A 1,000-year-old remedy recipe may be the key to destroying antibiotic-resistant superbugs, including methicillin-resistant staphylococcus aureus, otherwise known as MRSA. Experts have found that a treatment for eye infections written in an Anglo-Saxon manuscript titled Bald’s Leechbook could effectively kill MRSA and may be able to destroy other antibiotic-resistant superbugs as well. The findings of the study will be presented at the Annual Conference of the Society for General Microbiology, held in Birmingham.

Bald’s Leechbook, held in the British Library, is an old English manuscript containing instructions on various treatments. The book, one of the earliest known medical textbooks, could hold some important lessons for our modern day battle with anti-microbial resistance. Resistance to antibiotics is a growing problem around the world. Germs can develop a resistance to antibiotics with repeated exposure to the drugs, making these life-saving treatments no longer effective. The Centers for Disease Control and Prevention estimates that drug-resistant bacteria cause 2 million illnesses and 23,000 deaths annually in the United States.

The 9th Century Anglo-Saxon remedy contains onion or leeks, garlic, wine, and bile from a cow’s stomach. In its original Old English, the recipe used fresh ingredients and was brewed in a brass vessel, strained and left to sit for nine days. Experts from the University of Nottingham microbiology team tested the remedy on large cultures of MRSA in lab cultures and on infected wounds in mice. The concoction almost completely wiped out MRSA when introduced in a controlled environment. The bacteria was tested against the individual ingredients, the remedy and a control solution. The results showed that the remedy killed up to 90 percent of the MRSA bacteria.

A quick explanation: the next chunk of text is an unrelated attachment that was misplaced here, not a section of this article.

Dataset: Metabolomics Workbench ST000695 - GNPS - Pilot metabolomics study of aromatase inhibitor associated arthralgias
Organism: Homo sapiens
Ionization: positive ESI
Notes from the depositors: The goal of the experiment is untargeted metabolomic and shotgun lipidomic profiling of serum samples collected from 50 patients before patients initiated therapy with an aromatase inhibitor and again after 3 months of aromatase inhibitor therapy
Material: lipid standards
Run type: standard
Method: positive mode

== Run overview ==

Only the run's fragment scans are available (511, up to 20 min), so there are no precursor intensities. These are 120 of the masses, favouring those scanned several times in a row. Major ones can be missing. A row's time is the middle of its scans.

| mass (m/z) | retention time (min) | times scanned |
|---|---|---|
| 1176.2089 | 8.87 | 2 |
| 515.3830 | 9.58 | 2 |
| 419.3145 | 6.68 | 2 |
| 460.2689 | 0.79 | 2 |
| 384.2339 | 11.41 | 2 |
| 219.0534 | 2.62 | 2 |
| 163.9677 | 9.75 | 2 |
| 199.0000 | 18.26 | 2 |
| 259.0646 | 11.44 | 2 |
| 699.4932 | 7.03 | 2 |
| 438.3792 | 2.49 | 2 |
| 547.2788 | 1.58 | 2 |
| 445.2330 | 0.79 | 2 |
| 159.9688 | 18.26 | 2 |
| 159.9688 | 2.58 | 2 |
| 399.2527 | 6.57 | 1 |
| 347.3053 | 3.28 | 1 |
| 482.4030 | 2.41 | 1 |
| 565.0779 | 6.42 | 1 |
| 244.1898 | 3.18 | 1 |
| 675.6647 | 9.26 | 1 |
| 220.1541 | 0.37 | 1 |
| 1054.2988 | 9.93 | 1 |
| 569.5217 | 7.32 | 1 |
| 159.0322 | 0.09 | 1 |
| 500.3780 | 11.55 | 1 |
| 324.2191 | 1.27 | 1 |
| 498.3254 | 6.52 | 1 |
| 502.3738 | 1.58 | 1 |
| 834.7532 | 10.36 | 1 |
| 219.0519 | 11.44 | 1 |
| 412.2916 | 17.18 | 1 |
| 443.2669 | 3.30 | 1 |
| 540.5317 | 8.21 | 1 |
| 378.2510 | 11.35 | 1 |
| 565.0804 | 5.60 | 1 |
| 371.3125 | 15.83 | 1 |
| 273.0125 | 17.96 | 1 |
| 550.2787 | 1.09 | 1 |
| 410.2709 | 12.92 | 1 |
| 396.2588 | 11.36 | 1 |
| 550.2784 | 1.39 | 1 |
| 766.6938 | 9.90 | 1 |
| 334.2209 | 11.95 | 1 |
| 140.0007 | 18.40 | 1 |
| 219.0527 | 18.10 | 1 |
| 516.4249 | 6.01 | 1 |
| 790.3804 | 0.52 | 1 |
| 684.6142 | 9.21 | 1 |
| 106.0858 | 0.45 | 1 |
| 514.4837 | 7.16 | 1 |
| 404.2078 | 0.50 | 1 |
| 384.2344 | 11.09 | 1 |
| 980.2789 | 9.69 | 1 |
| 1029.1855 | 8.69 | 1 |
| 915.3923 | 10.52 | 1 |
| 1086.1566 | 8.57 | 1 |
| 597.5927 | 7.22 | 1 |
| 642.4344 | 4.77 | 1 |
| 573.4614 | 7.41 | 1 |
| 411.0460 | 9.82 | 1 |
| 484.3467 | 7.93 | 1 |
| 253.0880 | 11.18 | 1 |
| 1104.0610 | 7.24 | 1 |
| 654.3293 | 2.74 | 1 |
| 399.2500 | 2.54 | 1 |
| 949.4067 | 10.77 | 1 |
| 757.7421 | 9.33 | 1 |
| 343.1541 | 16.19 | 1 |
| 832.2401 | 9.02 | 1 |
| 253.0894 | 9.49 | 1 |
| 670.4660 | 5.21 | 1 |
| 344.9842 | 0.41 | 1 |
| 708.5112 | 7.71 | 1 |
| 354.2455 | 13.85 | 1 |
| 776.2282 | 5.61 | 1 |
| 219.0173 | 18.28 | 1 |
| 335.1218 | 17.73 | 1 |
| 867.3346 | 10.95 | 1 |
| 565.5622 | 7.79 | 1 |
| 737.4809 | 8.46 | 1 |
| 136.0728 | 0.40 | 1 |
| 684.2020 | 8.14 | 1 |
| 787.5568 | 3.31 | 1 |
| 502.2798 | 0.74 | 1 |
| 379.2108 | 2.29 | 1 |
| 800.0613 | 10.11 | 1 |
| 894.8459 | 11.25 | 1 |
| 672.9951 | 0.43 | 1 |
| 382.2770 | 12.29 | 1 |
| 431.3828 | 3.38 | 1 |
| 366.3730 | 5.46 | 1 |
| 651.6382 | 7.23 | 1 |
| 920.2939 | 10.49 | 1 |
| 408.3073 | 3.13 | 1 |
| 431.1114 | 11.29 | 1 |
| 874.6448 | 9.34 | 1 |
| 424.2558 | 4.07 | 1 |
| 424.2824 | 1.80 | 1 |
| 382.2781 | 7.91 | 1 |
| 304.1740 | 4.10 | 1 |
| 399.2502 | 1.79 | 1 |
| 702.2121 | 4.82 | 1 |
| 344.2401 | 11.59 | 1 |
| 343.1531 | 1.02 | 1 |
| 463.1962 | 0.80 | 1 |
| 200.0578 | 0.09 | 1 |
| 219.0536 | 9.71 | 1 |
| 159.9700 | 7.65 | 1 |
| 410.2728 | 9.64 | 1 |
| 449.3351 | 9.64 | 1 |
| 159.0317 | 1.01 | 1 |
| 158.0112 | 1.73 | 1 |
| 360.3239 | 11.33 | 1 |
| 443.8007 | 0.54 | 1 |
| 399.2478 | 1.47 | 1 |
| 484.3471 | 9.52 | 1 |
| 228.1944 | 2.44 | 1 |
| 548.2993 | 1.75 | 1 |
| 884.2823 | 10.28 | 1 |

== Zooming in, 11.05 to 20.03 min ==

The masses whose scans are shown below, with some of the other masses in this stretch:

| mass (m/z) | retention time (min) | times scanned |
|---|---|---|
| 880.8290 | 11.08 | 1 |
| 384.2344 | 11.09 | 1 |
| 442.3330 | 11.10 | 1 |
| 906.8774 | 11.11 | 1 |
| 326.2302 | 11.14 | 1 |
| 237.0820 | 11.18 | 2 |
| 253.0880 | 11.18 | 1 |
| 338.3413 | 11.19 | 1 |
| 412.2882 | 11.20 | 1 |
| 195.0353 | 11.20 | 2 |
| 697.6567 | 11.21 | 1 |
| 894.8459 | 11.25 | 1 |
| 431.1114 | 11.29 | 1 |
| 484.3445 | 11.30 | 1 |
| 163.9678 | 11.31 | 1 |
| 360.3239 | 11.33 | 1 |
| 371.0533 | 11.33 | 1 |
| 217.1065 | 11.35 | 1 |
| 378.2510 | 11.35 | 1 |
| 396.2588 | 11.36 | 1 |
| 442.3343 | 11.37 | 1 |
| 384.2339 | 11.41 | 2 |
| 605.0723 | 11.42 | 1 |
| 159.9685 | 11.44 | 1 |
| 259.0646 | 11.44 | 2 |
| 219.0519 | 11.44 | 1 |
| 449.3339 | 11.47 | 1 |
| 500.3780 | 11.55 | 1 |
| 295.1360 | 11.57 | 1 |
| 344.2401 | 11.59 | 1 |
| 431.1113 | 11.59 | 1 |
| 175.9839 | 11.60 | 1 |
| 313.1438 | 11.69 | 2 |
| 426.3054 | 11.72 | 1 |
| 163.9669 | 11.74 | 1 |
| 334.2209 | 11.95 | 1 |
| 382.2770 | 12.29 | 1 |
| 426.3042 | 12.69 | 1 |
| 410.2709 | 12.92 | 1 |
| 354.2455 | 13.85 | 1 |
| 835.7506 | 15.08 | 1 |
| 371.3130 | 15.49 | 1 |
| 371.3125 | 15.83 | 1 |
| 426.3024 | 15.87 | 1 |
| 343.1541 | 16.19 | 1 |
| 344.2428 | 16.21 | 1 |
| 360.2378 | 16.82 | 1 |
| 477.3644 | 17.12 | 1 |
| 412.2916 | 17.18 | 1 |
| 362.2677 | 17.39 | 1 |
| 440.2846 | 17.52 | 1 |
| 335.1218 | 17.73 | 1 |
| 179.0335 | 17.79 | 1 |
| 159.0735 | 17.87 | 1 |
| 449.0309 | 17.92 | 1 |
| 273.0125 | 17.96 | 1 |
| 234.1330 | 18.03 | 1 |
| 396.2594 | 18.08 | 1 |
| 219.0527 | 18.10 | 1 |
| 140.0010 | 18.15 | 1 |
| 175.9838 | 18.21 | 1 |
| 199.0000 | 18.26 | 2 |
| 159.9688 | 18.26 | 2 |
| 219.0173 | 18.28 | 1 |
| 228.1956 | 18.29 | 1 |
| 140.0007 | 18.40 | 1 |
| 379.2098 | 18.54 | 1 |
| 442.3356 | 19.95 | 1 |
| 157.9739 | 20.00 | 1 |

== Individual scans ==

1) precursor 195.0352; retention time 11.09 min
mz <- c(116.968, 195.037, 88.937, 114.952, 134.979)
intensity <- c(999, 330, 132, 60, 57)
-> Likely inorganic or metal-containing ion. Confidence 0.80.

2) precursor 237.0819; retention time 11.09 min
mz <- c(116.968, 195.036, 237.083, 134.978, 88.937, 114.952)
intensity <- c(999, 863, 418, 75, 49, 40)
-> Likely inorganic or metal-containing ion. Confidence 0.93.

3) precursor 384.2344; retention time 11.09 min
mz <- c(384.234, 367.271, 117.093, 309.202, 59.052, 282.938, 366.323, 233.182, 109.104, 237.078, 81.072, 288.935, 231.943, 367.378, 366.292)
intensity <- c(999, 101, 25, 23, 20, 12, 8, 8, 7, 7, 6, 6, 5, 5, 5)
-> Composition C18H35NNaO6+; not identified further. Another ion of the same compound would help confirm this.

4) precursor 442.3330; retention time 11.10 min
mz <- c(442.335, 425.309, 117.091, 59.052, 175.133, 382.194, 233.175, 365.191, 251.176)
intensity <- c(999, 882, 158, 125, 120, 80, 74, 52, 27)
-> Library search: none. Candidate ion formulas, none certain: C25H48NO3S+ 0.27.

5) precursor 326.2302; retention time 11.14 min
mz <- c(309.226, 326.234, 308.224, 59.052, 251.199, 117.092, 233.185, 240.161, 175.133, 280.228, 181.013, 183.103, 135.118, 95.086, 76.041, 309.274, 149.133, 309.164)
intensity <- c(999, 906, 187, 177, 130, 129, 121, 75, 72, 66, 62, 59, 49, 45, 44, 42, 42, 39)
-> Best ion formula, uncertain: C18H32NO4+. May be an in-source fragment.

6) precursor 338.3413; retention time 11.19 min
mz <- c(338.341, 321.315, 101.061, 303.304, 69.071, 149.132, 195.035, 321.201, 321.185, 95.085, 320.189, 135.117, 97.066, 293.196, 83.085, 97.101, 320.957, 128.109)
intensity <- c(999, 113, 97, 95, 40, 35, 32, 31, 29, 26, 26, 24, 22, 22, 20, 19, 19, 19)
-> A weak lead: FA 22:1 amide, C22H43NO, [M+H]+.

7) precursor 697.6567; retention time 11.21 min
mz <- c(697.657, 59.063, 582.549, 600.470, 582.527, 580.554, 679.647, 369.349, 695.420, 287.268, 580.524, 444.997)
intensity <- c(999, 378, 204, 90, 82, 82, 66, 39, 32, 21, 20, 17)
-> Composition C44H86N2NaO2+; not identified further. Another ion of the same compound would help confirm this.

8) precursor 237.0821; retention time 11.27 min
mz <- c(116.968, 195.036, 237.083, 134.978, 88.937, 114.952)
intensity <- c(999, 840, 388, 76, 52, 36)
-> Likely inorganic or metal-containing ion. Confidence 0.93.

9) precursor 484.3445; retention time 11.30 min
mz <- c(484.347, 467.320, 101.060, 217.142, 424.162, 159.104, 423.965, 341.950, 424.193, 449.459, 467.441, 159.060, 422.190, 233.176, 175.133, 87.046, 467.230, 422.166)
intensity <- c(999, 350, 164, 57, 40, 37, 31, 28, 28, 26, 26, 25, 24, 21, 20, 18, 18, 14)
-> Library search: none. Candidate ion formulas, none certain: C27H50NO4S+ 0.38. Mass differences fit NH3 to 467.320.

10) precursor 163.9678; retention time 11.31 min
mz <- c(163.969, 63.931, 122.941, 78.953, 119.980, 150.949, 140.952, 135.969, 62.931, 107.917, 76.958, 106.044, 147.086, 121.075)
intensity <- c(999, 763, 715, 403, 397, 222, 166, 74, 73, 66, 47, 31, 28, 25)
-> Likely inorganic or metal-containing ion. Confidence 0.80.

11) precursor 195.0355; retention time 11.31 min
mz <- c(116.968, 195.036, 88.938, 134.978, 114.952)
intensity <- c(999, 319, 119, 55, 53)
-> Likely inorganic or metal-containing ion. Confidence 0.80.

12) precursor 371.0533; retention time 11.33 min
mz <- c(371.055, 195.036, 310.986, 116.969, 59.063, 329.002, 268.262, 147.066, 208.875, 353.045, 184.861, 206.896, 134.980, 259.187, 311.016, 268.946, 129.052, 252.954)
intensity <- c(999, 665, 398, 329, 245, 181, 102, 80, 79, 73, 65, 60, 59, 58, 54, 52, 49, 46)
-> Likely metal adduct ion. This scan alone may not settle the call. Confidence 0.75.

Experts believed that the remedy would be somewhat effective, but the actual kill rate was astonishing. The garlic family of plants has long been known to be a good anti-bacterial agent as they contain chemicals that interfere with the bacteria’s ability to damage infected tissues. The rise of antibiotic resistance in pathogenic bacteria is a serious threat to human health. The team plans to continue exploring potions from the past to see if they can be remedies for the future.